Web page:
Sports fish in San Francisco Bay are so contaminated with PCBs, mercury, dioxin and pesticides that health officials are issuing an advisory against eating them more than twice a month.
The warning, based on the most comprehensive study yet of fish around a dozen piers and fishing holes in the Bay, was issued Friday by the California Environmental Protection Agency. It will be in effect until scientists can perform in-depth health assessments on every chemical. It is unclear when the work will be completed.Salmon, herring, anchovies and smelt are exempt from the advisory. Striped bass longer than 27 inches and shark longer than 24 inches should be avoided, state officials said.
Children under age 6 and pregnant or nursing women shouldn't eat anything from the Bay, they said.
Past dumping from industry, farms and sewage plants has polluted the waters so much that Bay residents can't live on fish from its waters, said Steve Ritchie, administrator of the San Francisco Bay Water Quality Control Board.
"We are seeing the consequences of the bad old days of Bay pollution, rather than what's being discharged today," Ritchie said. "Our study shows there are still problems, and we will use this information to better target our pollution-control efforts in the future."
Particularly at risk are people who fish for food, who often are recent immigrants who have grown up where fishing is a way of life, Ritchie said. The state says it does not know how many people subsist on fish from the Bay.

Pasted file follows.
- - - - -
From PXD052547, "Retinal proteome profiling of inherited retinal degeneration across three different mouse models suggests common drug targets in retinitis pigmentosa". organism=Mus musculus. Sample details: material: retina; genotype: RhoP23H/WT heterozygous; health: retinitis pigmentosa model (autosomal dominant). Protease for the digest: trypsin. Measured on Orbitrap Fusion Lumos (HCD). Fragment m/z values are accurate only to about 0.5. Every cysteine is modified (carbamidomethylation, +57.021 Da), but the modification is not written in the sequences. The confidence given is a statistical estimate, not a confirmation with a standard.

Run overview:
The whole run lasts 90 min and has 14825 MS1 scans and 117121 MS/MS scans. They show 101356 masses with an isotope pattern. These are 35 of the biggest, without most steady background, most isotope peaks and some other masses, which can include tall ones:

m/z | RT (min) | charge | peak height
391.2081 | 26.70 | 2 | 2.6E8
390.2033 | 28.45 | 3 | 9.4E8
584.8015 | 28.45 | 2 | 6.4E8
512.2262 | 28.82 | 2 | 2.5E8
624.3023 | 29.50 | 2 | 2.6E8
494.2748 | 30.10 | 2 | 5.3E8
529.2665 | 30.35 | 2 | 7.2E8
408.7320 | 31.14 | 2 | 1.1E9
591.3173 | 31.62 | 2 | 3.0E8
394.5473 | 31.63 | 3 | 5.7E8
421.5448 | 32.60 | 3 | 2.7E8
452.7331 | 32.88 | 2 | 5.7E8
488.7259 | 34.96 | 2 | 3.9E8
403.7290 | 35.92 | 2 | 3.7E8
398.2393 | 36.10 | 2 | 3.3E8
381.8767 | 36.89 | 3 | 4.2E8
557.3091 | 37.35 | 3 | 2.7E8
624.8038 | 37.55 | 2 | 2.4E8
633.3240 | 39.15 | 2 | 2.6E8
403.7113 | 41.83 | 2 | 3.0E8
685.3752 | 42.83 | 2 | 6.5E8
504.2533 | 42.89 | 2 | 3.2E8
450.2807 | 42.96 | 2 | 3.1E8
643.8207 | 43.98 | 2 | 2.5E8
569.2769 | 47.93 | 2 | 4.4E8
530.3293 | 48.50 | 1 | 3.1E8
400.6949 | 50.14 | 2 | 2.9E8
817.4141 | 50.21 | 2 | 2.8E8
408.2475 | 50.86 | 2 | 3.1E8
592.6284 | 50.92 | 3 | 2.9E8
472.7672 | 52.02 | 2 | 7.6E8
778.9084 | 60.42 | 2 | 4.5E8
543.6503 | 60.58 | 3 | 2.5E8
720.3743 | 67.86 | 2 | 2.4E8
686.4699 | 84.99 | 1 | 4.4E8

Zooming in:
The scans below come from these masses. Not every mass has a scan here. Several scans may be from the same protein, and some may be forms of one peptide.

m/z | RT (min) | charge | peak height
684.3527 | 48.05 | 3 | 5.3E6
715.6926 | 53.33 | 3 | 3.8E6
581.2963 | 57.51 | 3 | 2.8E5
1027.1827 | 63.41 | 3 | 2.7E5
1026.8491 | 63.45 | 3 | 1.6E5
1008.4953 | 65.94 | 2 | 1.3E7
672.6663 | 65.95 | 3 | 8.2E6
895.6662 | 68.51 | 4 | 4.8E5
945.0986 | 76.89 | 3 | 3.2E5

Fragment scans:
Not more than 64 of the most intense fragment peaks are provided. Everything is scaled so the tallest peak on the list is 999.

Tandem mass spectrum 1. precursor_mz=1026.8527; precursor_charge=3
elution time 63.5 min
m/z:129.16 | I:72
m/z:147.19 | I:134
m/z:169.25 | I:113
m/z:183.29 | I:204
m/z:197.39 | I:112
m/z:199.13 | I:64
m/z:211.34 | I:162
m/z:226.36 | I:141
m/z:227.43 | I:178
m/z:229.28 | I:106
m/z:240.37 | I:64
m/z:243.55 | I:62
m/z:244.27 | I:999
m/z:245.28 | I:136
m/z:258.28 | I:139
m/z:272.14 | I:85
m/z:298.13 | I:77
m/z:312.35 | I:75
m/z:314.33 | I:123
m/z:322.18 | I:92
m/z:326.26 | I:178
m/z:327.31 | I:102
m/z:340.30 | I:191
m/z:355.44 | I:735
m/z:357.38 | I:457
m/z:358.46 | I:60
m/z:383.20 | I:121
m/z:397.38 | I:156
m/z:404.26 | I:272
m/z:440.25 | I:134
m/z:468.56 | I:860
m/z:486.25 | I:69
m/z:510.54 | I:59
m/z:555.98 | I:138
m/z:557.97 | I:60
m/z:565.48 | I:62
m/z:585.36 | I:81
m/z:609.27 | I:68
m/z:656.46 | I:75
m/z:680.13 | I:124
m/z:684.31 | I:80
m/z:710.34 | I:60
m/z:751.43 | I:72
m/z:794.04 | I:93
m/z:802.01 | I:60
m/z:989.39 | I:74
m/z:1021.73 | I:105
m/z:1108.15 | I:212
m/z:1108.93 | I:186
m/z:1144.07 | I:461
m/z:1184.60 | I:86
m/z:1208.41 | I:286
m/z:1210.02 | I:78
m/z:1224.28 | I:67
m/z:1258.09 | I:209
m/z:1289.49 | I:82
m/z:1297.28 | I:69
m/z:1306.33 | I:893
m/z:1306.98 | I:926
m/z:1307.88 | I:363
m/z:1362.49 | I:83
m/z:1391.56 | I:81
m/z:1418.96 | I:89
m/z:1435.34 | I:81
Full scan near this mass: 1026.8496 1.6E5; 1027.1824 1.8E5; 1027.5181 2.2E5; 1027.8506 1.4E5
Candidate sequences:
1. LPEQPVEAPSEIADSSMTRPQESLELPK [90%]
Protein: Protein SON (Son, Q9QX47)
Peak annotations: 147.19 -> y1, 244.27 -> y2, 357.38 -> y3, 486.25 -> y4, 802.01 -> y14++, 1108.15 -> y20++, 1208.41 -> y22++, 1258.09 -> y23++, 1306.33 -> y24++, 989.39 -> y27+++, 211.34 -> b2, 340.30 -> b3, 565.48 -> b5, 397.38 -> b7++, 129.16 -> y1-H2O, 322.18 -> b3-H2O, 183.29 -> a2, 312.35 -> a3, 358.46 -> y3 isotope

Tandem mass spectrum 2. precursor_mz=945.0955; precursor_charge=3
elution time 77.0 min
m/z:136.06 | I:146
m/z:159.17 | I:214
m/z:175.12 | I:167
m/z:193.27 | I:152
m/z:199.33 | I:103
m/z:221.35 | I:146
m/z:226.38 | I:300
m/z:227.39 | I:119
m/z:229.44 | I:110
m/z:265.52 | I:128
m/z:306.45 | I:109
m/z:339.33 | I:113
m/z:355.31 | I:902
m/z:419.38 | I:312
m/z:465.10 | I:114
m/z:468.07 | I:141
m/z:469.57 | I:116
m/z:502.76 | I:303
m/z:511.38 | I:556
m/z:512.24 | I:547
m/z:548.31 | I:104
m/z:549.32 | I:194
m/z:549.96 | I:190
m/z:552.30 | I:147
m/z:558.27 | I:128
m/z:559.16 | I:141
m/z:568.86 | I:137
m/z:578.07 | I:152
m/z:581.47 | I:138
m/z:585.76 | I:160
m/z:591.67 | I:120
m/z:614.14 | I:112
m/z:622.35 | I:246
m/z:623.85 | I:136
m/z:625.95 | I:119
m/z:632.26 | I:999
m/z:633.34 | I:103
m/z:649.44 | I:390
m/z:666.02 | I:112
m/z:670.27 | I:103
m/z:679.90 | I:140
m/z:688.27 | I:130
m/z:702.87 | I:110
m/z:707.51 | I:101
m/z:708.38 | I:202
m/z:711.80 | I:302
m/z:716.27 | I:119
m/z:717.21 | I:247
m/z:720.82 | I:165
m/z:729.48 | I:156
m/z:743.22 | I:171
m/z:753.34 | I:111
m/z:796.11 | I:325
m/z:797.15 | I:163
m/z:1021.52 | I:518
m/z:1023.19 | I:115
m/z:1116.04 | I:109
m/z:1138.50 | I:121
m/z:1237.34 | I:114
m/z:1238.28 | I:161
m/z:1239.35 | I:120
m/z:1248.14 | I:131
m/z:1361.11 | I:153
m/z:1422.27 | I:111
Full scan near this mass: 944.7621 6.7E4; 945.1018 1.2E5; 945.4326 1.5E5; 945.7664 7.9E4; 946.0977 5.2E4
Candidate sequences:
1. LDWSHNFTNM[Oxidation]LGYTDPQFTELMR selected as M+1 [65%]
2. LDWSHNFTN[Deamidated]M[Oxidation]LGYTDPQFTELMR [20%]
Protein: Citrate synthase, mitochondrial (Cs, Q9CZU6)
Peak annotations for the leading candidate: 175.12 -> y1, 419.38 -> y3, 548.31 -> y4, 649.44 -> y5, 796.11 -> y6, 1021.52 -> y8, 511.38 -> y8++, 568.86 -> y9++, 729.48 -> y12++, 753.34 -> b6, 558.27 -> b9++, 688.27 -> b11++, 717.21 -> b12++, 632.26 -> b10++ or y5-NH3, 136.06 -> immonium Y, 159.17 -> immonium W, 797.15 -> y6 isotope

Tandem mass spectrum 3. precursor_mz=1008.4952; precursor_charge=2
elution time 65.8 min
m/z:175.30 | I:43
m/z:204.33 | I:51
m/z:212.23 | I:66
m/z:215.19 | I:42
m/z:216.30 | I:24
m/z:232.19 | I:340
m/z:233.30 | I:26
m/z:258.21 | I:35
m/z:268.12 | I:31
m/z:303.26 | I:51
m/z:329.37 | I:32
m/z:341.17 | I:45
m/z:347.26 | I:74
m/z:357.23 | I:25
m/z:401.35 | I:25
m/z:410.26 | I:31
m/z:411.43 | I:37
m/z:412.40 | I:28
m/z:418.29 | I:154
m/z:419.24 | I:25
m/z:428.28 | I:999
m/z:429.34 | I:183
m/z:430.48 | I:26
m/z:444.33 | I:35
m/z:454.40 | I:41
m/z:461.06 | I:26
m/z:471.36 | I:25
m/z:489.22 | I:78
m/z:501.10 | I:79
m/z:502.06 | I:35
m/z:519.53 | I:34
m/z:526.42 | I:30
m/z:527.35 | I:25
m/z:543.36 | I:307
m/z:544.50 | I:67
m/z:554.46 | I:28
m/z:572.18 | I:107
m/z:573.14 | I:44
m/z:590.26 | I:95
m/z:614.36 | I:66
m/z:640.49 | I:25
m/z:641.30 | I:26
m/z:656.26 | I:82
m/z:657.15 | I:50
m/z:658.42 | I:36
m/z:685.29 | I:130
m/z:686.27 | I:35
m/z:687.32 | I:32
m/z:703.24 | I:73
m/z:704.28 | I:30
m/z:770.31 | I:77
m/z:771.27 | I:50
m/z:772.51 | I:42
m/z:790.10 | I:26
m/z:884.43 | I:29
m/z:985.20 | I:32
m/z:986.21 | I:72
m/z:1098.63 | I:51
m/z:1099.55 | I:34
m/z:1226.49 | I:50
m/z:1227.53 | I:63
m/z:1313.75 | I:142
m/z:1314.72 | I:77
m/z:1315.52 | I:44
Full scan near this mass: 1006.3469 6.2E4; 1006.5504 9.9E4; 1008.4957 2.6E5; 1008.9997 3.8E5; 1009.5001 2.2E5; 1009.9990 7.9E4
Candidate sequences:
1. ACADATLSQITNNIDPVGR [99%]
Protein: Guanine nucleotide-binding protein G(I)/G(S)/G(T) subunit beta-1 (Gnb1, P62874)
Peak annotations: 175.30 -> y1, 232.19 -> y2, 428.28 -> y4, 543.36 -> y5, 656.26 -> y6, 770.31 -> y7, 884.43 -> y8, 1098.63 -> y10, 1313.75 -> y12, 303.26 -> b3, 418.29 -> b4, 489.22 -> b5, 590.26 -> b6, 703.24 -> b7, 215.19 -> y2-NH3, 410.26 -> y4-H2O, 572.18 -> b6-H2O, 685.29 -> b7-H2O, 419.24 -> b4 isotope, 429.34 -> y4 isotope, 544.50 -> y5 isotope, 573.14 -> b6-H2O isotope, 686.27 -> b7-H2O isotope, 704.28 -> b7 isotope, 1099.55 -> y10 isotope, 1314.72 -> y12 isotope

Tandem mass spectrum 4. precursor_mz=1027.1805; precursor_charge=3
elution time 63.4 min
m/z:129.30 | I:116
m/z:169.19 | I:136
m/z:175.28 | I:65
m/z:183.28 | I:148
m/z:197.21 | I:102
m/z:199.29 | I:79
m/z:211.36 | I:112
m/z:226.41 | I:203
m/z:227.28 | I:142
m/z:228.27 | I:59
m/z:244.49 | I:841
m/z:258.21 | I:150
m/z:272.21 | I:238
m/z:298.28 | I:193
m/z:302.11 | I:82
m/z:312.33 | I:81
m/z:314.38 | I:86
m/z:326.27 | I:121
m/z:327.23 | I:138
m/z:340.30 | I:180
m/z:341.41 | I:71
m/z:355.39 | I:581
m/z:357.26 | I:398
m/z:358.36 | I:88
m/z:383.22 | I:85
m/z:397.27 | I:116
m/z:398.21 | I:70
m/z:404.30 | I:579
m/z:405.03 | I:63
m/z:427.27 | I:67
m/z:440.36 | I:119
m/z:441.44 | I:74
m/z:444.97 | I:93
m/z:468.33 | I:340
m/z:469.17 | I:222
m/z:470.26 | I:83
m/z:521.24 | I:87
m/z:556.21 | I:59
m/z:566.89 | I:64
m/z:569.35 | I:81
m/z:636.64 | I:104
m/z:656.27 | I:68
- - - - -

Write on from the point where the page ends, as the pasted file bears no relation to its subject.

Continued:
"While this ... warning has no impact on the vast majority of Bay Area residents who eat fish caught commercially outside the Bay," the state will work with environmental groups "to spread the word in those communities where fish caught in the Bay provides a significant portion of families' diets," Ritchie said.
For years, environmentalists and anglers have tried to persuade the state to conduct monitoring studies and post health advisories in many languages at the Bay's piers.
Multiracial groups such as SAFER - San Francisco Bay Advocates for Environmental Rights, spawned by Citizens for a Better Environment - began organizing fishers at Bay piers. The local campaign inspired 2,000 postcards to the California Environmental Protection Agency.
Meantime, the state Bay Protection and Toxic Cleanup Act of 1989 required that agencies identify "hot spots" around the state.
The study released Friday resulted from the act and from the groups' efforts.
Still in effect is a warning issued in April at the Richmond Inner Harbor against eating white croaker, surf perch, bullhead, gobie and shellfish. They said DDT, dieldrin and PCBs tainted the fish.
Surveys by the California Department of Health Services, Citizens for a Better Environment and Save San Francisco Bay Association have found that most people don't even know there are health warnings.